From Jesus we learn that we are never alone in our suffering. God draws near. His special love for the sick and his acts of healing call us, too, to be close to any who are suffering and strive to lessen their pain whenever possible. His self-offering on the Cross teaches us that when we offer our suffering through him to the Father, we can have confidence that God will accept and transform it into an instrument for good. In many ways, the mystery of suffering remains just that - a mystery. Yet if in faith we offer it to God we know it is never without meaning or purpose. In Christ we see that suffering in no way diminishes human dignity. On the contrary, when suffering is embraced in faith and offered as a gift to God for the sake of others, that dignity shines forth and the nobility of the human person is made manifest.

Underlying the Christian approach to suffering is the recognition of God's sovereignty. God alone is the author of life, which we receive from Him as a gift. This means that we are always stewards and never masters of our lives. Recall the teaching of Saint Paul: "We do not live to ourselves, and we do not die to ourselves. If we live, we live to the Lord, and if we die, we die to the Lord; so then, whether we live or whether we die, we are the Lord’s." (Romans 14: 7-8)

The decision of the Supreme Court to allow assisted suicide rests on the substitution of God's supremacy with that of the individual. It accepts a worldview in which suffering's only discernable purpose is to diminish the subjectively defined "quality of life" of the human person, who, as autonomous, should be free to determine when their life will end and how. Yet human autonomy cannot realistically be posited as an absolute; it is always conditioned by our relationships and limited by the shared responsibility of all citizens for the common good. The well-being of society and our ability to live together peaceably depends upon the recognition and acceptance of our interdependence. More, it requires adherence to the inviolability of human life as an unassailable and necessary principle. The law can only respect the inherent dignity of each Canadian life if it acknowledges that no one has the right to take action that would intentionally end another’s life.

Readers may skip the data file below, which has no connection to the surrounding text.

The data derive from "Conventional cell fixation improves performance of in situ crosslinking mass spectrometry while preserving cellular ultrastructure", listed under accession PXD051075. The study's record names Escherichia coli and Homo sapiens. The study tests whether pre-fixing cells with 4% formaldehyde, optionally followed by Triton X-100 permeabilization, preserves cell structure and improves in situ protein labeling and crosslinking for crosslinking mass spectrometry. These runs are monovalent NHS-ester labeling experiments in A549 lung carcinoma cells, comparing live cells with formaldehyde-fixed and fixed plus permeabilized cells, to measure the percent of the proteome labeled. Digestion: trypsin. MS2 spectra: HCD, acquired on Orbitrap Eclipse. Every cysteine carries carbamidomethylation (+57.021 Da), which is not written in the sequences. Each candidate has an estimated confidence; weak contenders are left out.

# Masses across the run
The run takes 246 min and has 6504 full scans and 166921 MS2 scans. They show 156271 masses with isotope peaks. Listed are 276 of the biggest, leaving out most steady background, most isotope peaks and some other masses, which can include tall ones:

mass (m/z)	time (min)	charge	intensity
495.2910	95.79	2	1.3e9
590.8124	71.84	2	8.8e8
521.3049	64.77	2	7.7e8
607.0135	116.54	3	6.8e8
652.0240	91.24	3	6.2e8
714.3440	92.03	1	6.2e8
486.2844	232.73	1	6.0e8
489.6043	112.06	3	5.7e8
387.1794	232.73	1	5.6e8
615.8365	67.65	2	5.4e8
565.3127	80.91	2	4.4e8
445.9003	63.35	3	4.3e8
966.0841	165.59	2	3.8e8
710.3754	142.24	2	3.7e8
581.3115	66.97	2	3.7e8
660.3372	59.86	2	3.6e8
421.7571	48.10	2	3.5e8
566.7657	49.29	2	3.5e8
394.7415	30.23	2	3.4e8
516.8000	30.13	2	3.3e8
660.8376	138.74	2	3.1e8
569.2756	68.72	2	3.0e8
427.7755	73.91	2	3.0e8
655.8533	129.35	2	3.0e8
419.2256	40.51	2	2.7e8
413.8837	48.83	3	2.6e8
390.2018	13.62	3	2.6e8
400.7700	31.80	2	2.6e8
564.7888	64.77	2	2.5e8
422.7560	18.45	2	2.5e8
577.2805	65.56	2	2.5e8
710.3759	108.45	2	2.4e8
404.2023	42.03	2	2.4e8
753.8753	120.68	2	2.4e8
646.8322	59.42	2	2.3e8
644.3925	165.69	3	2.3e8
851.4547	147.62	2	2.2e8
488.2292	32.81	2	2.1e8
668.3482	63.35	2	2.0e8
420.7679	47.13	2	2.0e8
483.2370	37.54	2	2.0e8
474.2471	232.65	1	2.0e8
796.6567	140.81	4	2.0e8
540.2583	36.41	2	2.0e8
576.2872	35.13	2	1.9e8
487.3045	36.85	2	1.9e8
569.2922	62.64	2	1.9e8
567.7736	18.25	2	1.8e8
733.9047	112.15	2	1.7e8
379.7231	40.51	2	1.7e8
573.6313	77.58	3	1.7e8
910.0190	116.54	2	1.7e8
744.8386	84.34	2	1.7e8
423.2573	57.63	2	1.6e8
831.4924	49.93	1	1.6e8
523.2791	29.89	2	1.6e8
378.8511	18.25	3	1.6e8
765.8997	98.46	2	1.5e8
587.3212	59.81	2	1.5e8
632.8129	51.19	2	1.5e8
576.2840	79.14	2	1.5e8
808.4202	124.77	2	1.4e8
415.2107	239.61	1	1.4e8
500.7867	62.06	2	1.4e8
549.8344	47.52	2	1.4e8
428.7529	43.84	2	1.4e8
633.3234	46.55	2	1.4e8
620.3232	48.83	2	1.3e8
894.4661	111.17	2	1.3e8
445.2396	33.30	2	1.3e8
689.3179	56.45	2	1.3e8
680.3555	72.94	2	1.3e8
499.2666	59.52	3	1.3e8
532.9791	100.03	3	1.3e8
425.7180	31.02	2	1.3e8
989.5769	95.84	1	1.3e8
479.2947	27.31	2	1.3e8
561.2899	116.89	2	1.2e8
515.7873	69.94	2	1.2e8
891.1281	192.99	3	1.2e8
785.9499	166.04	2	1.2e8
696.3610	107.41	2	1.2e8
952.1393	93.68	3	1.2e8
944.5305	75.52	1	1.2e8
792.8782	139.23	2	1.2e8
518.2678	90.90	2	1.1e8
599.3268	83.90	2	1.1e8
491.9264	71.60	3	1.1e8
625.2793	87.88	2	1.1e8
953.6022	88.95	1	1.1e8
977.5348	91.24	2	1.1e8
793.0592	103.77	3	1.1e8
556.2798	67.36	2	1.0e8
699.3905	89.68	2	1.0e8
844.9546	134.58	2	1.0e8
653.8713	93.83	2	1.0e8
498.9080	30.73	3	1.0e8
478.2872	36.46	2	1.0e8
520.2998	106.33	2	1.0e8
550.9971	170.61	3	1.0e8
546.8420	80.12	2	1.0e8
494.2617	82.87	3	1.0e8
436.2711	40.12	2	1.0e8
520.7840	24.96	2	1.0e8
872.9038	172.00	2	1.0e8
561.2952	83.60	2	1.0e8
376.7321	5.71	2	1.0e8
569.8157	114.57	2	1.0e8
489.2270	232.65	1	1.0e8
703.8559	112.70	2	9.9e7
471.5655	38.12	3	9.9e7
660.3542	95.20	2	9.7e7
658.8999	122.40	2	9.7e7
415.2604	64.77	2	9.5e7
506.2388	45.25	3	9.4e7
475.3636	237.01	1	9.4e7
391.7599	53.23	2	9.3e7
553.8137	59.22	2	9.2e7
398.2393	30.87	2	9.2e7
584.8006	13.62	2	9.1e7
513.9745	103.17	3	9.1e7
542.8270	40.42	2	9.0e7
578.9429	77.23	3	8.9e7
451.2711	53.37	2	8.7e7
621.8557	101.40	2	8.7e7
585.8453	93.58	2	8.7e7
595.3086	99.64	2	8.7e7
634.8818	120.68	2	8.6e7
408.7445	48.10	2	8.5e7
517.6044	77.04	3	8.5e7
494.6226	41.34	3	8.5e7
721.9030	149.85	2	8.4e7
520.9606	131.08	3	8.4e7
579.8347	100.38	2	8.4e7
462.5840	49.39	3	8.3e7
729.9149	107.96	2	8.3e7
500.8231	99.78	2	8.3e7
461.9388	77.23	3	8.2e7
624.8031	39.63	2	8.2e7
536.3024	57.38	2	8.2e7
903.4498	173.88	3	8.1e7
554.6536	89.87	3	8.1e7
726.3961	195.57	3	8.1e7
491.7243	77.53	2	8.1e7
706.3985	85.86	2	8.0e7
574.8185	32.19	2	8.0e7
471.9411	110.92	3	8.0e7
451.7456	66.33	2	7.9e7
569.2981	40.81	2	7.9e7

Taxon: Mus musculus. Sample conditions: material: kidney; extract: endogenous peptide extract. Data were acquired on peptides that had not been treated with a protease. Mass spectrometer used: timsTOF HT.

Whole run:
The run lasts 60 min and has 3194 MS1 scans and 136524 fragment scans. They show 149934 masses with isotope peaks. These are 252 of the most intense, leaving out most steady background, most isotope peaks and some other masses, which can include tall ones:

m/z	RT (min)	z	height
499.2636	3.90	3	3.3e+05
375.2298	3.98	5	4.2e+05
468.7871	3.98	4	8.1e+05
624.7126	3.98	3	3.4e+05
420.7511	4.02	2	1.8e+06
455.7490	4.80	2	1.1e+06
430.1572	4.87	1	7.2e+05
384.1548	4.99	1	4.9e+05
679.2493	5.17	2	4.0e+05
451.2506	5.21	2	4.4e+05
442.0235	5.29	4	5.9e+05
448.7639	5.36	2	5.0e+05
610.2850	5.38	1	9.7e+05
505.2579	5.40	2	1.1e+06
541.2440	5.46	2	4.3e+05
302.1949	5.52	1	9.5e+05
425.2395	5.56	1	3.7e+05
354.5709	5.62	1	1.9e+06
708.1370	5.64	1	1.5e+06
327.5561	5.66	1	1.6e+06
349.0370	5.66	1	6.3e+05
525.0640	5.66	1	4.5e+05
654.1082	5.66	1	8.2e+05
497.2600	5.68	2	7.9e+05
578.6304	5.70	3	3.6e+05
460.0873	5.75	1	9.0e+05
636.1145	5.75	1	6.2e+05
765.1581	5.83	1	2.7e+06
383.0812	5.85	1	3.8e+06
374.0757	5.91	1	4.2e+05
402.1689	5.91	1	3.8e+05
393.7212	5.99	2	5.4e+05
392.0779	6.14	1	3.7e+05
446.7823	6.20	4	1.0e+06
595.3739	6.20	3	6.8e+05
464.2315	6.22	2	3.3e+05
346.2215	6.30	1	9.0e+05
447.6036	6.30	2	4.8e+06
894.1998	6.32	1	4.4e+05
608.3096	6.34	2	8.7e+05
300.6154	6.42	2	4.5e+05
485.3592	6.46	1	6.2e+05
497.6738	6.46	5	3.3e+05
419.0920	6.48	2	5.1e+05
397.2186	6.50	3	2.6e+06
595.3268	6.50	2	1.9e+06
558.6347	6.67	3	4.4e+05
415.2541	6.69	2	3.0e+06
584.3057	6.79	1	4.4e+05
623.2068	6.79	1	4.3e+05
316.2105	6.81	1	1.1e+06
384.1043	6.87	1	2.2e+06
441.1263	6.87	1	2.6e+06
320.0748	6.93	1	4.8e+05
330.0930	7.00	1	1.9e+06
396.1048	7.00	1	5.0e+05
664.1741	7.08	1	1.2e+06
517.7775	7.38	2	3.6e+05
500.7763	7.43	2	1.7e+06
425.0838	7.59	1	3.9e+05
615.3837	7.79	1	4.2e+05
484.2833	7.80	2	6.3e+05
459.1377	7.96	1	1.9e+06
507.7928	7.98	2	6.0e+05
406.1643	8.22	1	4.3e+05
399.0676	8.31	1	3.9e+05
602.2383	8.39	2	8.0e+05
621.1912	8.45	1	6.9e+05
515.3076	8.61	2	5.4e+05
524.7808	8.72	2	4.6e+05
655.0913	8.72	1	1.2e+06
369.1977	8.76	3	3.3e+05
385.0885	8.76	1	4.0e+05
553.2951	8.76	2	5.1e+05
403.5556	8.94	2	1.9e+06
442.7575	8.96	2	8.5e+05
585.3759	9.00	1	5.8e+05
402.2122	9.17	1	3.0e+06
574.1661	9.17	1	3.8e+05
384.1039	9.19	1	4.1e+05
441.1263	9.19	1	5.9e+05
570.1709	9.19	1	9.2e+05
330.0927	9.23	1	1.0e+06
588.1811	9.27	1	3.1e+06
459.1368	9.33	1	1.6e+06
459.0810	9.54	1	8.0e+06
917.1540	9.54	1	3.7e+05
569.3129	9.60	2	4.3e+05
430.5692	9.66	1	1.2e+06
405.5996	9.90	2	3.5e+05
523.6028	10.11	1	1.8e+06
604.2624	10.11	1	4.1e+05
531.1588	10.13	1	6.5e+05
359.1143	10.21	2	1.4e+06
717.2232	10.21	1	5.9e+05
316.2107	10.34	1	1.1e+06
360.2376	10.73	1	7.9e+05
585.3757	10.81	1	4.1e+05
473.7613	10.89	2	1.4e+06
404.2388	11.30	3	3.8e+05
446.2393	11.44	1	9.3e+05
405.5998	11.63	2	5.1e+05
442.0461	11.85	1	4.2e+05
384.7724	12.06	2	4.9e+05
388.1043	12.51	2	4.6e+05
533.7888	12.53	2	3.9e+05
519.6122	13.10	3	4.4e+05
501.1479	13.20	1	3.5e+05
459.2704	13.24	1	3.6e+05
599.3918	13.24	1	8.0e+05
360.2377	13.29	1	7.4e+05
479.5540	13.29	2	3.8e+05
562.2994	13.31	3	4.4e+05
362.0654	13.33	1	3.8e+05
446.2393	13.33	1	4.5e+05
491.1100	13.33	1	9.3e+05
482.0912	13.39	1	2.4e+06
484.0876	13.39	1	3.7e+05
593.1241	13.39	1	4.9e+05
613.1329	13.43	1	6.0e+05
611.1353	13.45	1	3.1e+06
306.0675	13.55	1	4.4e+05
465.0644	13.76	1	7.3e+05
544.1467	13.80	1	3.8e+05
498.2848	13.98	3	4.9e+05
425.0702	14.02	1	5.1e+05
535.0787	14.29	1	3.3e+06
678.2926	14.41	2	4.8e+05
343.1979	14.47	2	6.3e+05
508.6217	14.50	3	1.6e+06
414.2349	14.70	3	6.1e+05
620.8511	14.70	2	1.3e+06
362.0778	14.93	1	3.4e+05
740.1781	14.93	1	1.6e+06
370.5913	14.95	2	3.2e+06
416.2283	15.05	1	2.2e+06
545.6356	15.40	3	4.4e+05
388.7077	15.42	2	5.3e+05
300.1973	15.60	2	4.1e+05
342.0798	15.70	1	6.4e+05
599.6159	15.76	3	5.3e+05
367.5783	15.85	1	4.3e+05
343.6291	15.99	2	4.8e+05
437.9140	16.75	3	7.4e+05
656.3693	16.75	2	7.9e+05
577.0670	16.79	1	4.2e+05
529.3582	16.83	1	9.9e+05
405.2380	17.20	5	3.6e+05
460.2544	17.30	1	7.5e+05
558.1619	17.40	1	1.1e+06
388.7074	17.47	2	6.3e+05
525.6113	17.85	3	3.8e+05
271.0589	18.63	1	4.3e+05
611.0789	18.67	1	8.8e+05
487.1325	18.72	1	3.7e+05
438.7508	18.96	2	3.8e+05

It is clear that, given the place of the Supreme Court in our legal and judicial system, this decision will have far-reaching harmful effects in our country. Not the least of these will be subversion of the patient-physician relationship and the erosion of trust that will inevitably follow. In addition to our refusal to allow the standpoint of the Supreme Court to inform our own, we have a duty to act for the good of our fellow citizens, especially for those who, because of disability, suffering or weakness, now find themselves on a slippery slope of increasing vulnerability to state-sanctioned death. For one thing, we can work with our Members of Parliament, now charged with crafting a new law, so that the legislation will severely limit the harm done by the Court decision. Doctors in particular should speak and act decisively to ensure that their right to freedom of conscience and their solemn responsibility to be agents of healing will be protected, and in this I assure them of my support. Even more, we all must consciously and deliberately bear joyful witness to the beauty and dignity of each human life at every stage of existence from beginning to natural end

Above all, we must pray. Let us turn to Mary, the mother of Our Lord. She, too, knew untold suffering as she witnessed the cruel passion and death of her Son. She offered her pain, together with that of Jesus, to God, and experienced the wondrous joy of seeing suffering and death transformed into life. By her intercession, may she help us to bear our own suffering with peace, to stand in solidarity and hope with any who suffer, and enable us by our action and witness to foster the full protection in our country of all human life.

Yours sincerely in Christ,

Richard W. Smith

Archbishop of Edmonton

10 February 2015